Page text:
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His foot was squarely covering the side of the plate where it intersects with the baseline as the runner was sliding.

It's obviously subjective of whether or not the plate was blocked to where Holliday couldn't get his hand on it. But it looked pretty much like Barrett moved his foot to block as he was receiving the ball.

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That might hold some water if he hadn't set up with his foot planted directly in the baseline when the ball was still 200 feet away.

I think the umpires just don't call this type of obstruction any more. It's like pine tar, phantom double plays, and the strike zone. The rule book says one thing, and the umps interpret the rules another way.

You are really stretching here, IMO. This was a game-winning play at the plate. Do you really expect an umpire to call obstruction on that play?

The catcher is actually "fielding" the ball as soon as the ball is on his way, no matter how far away the ball seems to be.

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That might hold some water if he hadn't set up with his foot planted directly in the baseline when the ball was still 200 feet away.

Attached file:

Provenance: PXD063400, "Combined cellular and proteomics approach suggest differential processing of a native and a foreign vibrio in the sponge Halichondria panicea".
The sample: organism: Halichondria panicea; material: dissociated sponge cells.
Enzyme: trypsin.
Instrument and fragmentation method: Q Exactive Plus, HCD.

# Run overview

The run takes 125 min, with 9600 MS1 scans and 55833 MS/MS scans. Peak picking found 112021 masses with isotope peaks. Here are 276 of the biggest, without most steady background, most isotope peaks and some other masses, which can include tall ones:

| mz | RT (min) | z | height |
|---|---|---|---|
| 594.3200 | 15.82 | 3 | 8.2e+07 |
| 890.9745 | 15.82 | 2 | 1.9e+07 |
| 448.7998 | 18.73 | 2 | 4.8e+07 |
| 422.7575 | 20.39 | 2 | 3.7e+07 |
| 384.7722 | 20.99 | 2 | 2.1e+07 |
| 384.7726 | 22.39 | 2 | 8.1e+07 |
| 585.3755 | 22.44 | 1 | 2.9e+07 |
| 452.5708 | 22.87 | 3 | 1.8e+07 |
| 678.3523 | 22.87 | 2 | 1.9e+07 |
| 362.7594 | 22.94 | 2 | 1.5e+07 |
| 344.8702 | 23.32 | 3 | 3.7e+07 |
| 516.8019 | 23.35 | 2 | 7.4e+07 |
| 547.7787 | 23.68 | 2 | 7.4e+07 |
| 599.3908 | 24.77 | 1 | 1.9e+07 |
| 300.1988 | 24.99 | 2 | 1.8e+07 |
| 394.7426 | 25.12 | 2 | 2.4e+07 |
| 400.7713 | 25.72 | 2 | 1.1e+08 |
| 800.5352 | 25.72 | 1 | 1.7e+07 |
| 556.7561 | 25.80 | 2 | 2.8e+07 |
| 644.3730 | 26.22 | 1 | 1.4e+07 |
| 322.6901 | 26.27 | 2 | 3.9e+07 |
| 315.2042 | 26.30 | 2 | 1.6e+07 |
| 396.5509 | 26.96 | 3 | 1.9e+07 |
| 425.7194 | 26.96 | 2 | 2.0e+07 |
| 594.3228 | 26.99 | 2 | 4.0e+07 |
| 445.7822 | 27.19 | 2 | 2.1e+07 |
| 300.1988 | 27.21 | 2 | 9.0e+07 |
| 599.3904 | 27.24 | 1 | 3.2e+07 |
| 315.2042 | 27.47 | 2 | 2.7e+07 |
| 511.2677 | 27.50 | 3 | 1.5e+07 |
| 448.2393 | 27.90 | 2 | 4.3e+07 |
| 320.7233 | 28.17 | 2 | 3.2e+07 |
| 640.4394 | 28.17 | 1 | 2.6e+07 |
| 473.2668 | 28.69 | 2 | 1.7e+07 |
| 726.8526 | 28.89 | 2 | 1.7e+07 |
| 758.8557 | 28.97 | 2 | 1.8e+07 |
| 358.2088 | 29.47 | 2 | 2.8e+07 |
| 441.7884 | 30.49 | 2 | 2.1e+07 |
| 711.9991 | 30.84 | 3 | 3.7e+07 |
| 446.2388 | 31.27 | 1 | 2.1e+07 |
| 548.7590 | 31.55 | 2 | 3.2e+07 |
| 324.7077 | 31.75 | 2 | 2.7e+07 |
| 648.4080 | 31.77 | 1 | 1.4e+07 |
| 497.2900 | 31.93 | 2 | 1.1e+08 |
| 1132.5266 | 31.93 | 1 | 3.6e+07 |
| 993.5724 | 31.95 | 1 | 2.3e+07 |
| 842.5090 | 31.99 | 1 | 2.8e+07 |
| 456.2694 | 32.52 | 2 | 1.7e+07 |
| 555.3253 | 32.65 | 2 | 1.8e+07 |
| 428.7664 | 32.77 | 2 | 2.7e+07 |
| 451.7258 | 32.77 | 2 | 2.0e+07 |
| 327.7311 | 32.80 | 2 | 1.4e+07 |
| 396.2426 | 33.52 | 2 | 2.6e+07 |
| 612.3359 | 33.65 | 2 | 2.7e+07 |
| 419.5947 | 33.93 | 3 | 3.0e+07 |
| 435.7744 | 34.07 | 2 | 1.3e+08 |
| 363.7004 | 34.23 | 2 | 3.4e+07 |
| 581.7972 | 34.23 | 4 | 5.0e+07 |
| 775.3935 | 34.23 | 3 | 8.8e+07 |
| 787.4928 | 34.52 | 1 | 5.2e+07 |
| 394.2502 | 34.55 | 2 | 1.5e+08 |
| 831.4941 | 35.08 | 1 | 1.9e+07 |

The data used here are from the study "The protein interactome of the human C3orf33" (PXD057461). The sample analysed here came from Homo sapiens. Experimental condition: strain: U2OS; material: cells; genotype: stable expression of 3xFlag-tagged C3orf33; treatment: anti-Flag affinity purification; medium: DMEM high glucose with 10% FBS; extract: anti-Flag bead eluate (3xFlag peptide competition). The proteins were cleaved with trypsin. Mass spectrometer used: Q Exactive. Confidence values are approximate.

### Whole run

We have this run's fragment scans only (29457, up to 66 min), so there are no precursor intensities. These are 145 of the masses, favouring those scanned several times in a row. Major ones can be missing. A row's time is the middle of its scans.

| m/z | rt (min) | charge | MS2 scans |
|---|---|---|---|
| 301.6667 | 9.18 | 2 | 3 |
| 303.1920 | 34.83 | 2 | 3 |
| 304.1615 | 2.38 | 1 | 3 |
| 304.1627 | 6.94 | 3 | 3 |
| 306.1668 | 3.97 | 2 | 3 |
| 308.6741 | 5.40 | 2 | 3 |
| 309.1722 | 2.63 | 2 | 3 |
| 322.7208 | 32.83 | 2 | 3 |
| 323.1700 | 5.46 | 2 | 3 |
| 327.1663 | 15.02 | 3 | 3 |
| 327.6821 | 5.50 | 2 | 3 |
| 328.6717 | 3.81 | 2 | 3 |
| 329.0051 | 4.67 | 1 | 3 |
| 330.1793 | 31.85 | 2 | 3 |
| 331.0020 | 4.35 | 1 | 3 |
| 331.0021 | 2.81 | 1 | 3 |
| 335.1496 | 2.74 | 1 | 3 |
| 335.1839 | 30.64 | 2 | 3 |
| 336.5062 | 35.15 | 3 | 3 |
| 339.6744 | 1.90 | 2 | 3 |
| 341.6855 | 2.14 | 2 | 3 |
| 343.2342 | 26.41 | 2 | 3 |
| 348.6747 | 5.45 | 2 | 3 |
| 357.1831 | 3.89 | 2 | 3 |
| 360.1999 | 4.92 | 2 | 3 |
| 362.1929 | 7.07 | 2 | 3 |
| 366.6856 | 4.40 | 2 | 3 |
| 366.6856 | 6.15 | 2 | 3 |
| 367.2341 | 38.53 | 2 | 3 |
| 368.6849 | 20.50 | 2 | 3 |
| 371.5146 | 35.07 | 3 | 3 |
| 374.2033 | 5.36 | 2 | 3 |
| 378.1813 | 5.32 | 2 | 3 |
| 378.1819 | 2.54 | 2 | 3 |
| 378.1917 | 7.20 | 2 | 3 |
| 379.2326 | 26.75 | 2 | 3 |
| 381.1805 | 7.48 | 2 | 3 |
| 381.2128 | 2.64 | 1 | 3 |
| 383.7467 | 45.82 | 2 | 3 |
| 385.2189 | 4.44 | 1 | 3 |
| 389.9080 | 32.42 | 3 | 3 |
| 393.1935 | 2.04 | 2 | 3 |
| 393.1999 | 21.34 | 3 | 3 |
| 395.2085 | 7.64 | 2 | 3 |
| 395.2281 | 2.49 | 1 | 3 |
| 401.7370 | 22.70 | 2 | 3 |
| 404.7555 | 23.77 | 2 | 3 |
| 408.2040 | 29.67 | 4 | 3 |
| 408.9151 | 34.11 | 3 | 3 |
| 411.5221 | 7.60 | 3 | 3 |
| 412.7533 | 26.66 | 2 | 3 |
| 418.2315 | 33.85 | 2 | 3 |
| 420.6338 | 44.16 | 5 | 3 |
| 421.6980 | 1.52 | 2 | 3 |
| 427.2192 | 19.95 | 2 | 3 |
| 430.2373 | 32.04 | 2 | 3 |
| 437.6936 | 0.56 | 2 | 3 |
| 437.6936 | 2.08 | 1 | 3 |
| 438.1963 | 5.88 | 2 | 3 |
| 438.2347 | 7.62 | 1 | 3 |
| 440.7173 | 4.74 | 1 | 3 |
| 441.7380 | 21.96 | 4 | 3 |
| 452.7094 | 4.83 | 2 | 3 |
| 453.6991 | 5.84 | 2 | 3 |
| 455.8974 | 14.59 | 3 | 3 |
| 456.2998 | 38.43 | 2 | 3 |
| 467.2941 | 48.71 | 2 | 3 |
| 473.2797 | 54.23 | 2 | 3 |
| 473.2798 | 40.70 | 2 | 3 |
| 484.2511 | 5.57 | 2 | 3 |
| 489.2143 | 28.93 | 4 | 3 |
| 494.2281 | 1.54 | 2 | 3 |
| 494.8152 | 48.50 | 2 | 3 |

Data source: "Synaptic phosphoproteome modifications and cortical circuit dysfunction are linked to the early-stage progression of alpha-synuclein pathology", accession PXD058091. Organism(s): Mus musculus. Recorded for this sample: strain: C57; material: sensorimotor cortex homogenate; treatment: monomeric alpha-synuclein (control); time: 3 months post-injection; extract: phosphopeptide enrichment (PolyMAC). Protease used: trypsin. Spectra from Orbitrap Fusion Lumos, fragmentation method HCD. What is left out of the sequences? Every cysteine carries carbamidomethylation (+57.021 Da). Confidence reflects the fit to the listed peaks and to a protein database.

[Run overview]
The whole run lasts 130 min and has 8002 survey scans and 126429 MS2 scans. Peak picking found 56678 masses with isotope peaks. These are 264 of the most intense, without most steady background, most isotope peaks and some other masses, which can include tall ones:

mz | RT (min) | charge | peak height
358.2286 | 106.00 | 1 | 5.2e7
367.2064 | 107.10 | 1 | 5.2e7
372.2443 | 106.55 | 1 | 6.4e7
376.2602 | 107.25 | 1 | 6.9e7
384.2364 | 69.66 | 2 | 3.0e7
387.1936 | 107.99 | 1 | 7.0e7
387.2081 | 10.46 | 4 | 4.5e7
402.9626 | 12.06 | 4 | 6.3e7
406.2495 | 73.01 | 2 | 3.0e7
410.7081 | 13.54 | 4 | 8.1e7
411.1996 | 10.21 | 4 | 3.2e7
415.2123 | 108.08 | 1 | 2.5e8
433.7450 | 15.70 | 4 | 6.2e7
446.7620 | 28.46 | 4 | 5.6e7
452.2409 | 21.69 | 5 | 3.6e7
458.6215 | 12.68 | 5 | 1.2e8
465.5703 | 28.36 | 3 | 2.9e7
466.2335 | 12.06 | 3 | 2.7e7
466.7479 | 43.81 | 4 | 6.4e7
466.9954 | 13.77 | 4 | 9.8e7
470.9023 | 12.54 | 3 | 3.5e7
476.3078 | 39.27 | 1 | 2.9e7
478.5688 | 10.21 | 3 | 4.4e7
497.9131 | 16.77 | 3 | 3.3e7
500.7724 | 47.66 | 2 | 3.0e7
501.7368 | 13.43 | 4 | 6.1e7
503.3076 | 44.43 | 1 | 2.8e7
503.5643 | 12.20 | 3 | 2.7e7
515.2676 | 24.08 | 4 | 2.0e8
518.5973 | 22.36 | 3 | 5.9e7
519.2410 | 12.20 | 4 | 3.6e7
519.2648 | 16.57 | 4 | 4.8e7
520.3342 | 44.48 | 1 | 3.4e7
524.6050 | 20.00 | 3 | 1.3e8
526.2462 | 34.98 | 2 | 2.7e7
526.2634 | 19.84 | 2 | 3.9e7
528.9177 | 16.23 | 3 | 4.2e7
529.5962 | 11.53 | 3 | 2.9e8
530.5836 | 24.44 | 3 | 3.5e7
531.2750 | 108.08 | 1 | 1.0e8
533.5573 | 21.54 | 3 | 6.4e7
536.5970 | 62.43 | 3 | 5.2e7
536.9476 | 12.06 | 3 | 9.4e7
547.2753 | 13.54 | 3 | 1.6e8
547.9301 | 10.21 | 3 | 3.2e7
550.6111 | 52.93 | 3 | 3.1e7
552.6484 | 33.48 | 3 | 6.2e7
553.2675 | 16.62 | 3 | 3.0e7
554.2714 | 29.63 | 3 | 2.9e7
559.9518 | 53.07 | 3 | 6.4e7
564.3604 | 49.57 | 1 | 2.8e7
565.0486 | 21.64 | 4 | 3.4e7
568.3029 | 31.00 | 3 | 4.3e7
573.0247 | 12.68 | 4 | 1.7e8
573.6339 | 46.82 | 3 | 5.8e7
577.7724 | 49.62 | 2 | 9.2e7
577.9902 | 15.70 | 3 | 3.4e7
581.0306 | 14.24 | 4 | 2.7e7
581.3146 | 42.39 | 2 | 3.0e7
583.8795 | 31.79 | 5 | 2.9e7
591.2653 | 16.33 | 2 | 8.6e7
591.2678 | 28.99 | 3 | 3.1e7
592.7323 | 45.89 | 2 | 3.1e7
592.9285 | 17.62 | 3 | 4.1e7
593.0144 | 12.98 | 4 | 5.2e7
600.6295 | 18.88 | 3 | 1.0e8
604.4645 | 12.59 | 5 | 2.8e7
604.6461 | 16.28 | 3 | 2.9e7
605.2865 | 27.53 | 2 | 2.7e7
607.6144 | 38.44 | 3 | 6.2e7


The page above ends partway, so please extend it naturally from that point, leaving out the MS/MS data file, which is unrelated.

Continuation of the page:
I think the umpires just don't call this type of obstruction any more. It's like pine tar, phantom double plays, and the strike zone. The rule book says one thing, and the umps interpret the rules another way.

I wonder if they ever did? They certainly do not call it much these days. You see catchers set up blocking the plate all the time. It is done by fielders at other bases, too. I know I used to do it all the time at second and third on steals.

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That might hold some water if he hadn't set up with his foot planted directly in the baseline when the ball was still 200 feet away.

I think the umpires just don't call this type of obstruction any more. It's like pine tar, phantom double plays, and the strike zone. The rule book says one thing, and the umps interpret the rules another way.